Kommande disputationer vid Institutionen för Farmaceutisk Biovetenskap
Doktorsavhandling, sammanläggningB21, Biomedicinskt centrum (BMC), Husargatan 3, Uppsala 2019-11-22 kl 09:15
The effects of growth hormone on opioid-induced toxicity in vitro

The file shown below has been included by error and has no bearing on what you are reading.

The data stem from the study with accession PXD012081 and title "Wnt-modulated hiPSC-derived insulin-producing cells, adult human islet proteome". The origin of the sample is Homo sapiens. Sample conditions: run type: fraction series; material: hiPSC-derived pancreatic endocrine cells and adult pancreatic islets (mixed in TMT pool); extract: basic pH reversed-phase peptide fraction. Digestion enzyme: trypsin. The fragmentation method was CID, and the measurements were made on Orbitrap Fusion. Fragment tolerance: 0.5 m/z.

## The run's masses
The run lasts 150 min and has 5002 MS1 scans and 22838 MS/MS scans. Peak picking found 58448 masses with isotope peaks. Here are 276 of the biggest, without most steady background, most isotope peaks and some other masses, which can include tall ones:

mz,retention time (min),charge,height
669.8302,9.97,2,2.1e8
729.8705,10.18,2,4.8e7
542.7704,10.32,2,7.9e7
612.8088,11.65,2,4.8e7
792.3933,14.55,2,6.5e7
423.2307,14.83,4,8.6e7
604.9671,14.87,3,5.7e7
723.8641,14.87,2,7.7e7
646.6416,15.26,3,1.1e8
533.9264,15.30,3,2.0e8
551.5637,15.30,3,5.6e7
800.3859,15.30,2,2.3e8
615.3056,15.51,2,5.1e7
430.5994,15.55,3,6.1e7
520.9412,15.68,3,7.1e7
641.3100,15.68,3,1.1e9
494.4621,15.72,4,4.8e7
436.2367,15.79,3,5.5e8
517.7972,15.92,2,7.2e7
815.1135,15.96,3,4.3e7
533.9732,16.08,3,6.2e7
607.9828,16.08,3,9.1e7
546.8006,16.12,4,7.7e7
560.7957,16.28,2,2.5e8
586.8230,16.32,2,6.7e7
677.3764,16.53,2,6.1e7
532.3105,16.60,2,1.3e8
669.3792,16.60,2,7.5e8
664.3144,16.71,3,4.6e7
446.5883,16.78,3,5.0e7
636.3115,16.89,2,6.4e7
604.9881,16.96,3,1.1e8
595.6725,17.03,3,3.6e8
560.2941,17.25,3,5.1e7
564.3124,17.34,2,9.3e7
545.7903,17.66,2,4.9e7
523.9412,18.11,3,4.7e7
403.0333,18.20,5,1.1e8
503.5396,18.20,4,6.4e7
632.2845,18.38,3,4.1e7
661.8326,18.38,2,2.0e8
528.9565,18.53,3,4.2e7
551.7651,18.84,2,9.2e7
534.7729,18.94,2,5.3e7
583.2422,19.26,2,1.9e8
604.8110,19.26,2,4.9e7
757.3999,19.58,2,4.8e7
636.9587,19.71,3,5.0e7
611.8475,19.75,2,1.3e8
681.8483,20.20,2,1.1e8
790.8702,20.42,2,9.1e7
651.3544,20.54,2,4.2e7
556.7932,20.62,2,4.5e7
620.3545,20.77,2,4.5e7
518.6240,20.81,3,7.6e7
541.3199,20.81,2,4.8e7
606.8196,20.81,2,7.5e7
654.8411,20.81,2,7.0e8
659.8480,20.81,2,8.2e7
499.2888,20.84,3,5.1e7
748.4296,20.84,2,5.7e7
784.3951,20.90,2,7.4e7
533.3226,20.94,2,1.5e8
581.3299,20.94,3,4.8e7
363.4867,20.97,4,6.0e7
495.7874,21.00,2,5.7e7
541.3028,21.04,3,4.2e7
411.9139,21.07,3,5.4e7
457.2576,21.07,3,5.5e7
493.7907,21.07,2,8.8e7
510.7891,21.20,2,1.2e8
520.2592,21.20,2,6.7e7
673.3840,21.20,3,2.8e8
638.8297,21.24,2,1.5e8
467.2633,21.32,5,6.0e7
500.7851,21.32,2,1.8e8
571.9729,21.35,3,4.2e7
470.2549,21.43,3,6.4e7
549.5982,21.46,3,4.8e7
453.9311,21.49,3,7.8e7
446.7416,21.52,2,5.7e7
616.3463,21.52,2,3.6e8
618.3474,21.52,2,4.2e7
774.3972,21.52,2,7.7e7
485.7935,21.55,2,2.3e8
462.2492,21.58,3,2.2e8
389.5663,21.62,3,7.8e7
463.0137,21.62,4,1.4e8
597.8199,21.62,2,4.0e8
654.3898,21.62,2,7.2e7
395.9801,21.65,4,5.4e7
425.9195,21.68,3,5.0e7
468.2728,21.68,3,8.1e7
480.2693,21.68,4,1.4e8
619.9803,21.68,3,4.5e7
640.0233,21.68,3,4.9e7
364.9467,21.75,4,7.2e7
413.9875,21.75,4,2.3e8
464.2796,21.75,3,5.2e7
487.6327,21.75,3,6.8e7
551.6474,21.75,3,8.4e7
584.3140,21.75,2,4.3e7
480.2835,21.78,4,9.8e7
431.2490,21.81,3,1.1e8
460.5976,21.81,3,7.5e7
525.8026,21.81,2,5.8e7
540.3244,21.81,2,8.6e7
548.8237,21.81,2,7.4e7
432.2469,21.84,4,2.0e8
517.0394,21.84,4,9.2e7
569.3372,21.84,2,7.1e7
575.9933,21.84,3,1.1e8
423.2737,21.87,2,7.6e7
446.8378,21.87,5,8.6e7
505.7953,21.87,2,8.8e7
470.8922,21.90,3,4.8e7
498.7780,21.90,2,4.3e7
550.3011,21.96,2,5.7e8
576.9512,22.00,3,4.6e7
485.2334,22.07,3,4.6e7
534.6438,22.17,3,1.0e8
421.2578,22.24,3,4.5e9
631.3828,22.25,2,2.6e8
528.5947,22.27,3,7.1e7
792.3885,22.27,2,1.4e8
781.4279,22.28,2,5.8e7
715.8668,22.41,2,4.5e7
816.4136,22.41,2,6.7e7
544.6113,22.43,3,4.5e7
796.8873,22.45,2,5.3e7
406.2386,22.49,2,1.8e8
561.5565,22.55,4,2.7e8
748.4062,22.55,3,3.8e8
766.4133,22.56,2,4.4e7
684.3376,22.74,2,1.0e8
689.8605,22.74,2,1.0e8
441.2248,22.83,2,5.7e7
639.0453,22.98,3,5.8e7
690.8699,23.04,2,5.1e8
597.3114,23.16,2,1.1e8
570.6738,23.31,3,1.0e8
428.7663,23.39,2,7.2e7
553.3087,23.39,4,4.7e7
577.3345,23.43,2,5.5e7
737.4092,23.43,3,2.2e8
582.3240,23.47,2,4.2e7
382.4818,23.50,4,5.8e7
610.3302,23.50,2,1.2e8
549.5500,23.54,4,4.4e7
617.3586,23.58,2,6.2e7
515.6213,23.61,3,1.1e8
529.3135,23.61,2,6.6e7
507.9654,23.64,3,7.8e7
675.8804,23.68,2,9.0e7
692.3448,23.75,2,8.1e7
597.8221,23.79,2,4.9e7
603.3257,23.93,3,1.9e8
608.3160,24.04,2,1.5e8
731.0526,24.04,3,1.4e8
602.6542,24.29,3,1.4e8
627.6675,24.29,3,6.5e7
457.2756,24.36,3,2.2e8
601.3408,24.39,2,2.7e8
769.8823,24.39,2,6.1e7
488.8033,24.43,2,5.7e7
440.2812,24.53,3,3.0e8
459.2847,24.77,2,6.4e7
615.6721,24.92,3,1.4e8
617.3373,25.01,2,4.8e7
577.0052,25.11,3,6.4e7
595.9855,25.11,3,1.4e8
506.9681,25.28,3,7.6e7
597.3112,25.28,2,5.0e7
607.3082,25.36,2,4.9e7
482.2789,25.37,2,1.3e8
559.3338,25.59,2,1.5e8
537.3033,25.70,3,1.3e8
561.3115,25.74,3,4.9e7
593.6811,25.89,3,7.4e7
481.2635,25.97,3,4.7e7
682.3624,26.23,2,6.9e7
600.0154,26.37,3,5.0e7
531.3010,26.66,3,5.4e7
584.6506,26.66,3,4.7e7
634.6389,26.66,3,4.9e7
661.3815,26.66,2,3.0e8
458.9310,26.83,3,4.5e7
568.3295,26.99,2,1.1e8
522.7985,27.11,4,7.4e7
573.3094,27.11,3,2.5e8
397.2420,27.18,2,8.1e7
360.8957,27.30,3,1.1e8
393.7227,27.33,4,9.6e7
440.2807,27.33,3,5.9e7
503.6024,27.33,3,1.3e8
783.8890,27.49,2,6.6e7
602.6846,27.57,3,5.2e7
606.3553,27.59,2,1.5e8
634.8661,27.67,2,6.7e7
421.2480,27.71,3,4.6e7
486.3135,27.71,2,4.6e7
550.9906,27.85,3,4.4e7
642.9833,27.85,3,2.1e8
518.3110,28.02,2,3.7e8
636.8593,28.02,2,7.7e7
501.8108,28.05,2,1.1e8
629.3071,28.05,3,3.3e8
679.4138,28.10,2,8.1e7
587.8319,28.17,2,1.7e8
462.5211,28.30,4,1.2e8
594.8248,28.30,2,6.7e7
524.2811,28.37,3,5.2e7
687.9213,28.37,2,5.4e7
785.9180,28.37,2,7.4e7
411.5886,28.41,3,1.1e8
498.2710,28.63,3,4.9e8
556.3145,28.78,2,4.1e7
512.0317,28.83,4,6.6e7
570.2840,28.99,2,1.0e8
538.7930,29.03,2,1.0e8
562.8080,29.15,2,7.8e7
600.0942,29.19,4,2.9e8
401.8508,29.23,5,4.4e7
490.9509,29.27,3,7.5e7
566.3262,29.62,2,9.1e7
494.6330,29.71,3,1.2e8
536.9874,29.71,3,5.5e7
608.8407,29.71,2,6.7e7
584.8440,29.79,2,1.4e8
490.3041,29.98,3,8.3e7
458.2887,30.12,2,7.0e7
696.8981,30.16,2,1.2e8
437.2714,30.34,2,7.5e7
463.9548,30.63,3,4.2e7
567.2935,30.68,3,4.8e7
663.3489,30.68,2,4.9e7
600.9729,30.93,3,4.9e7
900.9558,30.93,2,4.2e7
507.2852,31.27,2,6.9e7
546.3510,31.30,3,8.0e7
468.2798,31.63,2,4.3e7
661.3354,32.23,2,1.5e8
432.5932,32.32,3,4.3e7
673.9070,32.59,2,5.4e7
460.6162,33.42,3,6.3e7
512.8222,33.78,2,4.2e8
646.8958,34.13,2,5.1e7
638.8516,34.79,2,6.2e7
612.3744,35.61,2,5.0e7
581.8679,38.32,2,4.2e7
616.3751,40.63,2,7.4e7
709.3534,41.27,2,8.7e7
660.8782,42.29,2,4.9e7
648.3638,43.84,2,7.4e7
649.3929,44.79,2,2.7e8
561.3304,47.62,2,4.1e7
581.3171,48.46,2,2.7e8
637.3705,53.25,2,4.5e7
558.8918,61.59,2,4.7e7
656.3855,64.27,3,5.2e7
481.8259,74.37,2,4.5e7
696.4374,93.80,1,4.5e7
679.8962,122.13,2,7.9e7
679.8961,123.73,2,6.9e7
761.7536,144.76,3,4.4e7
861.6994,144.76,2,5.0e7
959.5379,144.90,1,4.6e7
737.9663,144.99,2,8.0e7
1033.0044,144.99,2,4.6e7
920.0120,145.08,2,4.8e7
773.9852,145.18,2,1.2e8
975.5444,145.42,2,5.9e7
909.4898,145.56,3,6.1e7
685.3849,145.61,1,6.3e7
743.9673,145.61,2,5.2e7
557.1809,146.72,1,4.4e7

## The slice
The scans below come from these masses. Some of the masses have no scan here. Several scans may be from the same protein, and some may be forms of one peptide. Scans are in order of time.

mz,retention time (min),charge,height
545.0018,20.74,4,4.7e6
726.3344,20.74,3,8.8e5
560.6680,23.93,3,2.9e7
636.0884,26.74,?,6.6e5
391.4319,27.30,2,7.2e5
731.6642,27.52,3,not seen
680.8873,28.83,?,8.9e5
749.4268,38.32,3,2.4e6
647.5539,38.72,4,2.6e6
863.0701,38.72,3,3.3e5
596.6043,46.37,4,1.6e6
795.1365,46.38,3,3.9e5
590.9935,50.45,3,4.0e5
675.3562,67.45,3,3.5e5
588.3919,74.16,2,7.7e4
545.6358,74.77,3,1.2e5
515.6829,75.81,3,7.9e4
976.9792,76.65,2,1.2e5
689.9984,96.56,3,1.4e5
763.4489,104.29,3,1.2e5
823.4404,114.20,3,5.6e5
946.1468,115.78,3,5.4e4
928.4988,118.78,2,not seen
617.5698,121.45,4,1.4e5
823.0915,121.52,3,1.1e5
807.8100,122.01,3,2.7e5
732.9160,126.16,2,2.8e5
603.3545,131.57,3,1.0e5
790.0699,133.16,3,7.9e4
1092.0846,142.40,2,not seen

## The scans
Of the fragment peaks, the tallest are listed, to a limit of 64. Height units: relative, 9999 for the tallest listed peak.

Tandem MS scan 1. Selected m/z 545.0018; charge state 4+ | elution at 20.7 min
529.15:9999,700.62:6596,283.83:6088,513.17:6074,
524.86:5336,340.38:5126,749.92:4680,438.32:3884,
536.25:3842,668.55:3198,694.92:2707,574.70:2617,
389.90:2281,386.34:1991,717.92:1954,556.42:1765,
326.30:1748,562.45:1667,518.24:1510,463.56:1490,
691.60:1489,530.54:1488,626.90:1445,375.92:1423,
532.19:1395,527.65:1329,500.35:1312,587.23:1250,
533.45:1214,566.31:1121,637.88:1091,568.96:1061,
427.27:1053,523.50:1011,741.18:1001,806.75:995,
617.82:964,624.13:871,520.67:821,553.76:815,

There is an ongoing opioid crisis in the United States that is portrayed by a large number of opioid-related deaths. Many of these cases involve commonly used prescription opioids, such as morphine, oxycodone, fentanyl, and methadone. This is concerning and highlights the problems associated with long-term opioid treatment. In addition to opioid-related deaths, long-term opioid use may impact higher brain functions, such as cognitive function. The cause of cognitive decline following opioid treatment may be associated with increased neuronal cell death, inhibited neurogenesis, and altered volumes of specific brain regions important for cognition. Growth hormone (GH), a pituitary hormone regulated by the hypothalamic somatotropic axis, may counteract several of these effects. The hormone, alongside with its mediator insulin-like growth factor-1 (IGF-1), is associated with pro-cognitive effects and display promising neuroprotective actions in the CNS. The main aim for this thesis was to examine the impact of opioids on cell viability and the potentially protective, restorative, and effects linked to pro-cognitive properties of GH in mixed neuronal cell cultures and cell lines. The results clearly display that specific opioids, such as methadone, decrease cell viability, possibly via negative effects on mitochondrial morphology. GH treatment alleviated the negative effects of methadone in cortical cell cultures as well as successfully restored mitochondrial and membrane integrity past injury. Moreover, GH treatment to primary hippocampal cell cultures increased the number of dendritic spines, which are linked to higher cognitive functions, indicating that the hormone act as a cognitive enhancer in the CNS. In conclusion, this thesis provides further evidence that opioids negatively impact cell viability, an effect that may underlie reduced cognitive function as seen in several patients consuming opioids-long term. GH was able to counteract these effects and also able to restore damaged cellular functions. This thesis further confirms the essential role of GH in acting as a cognitive enhancer in the CNS, highlighting the potential role of GH as a treatment for cognitive dysfunctions.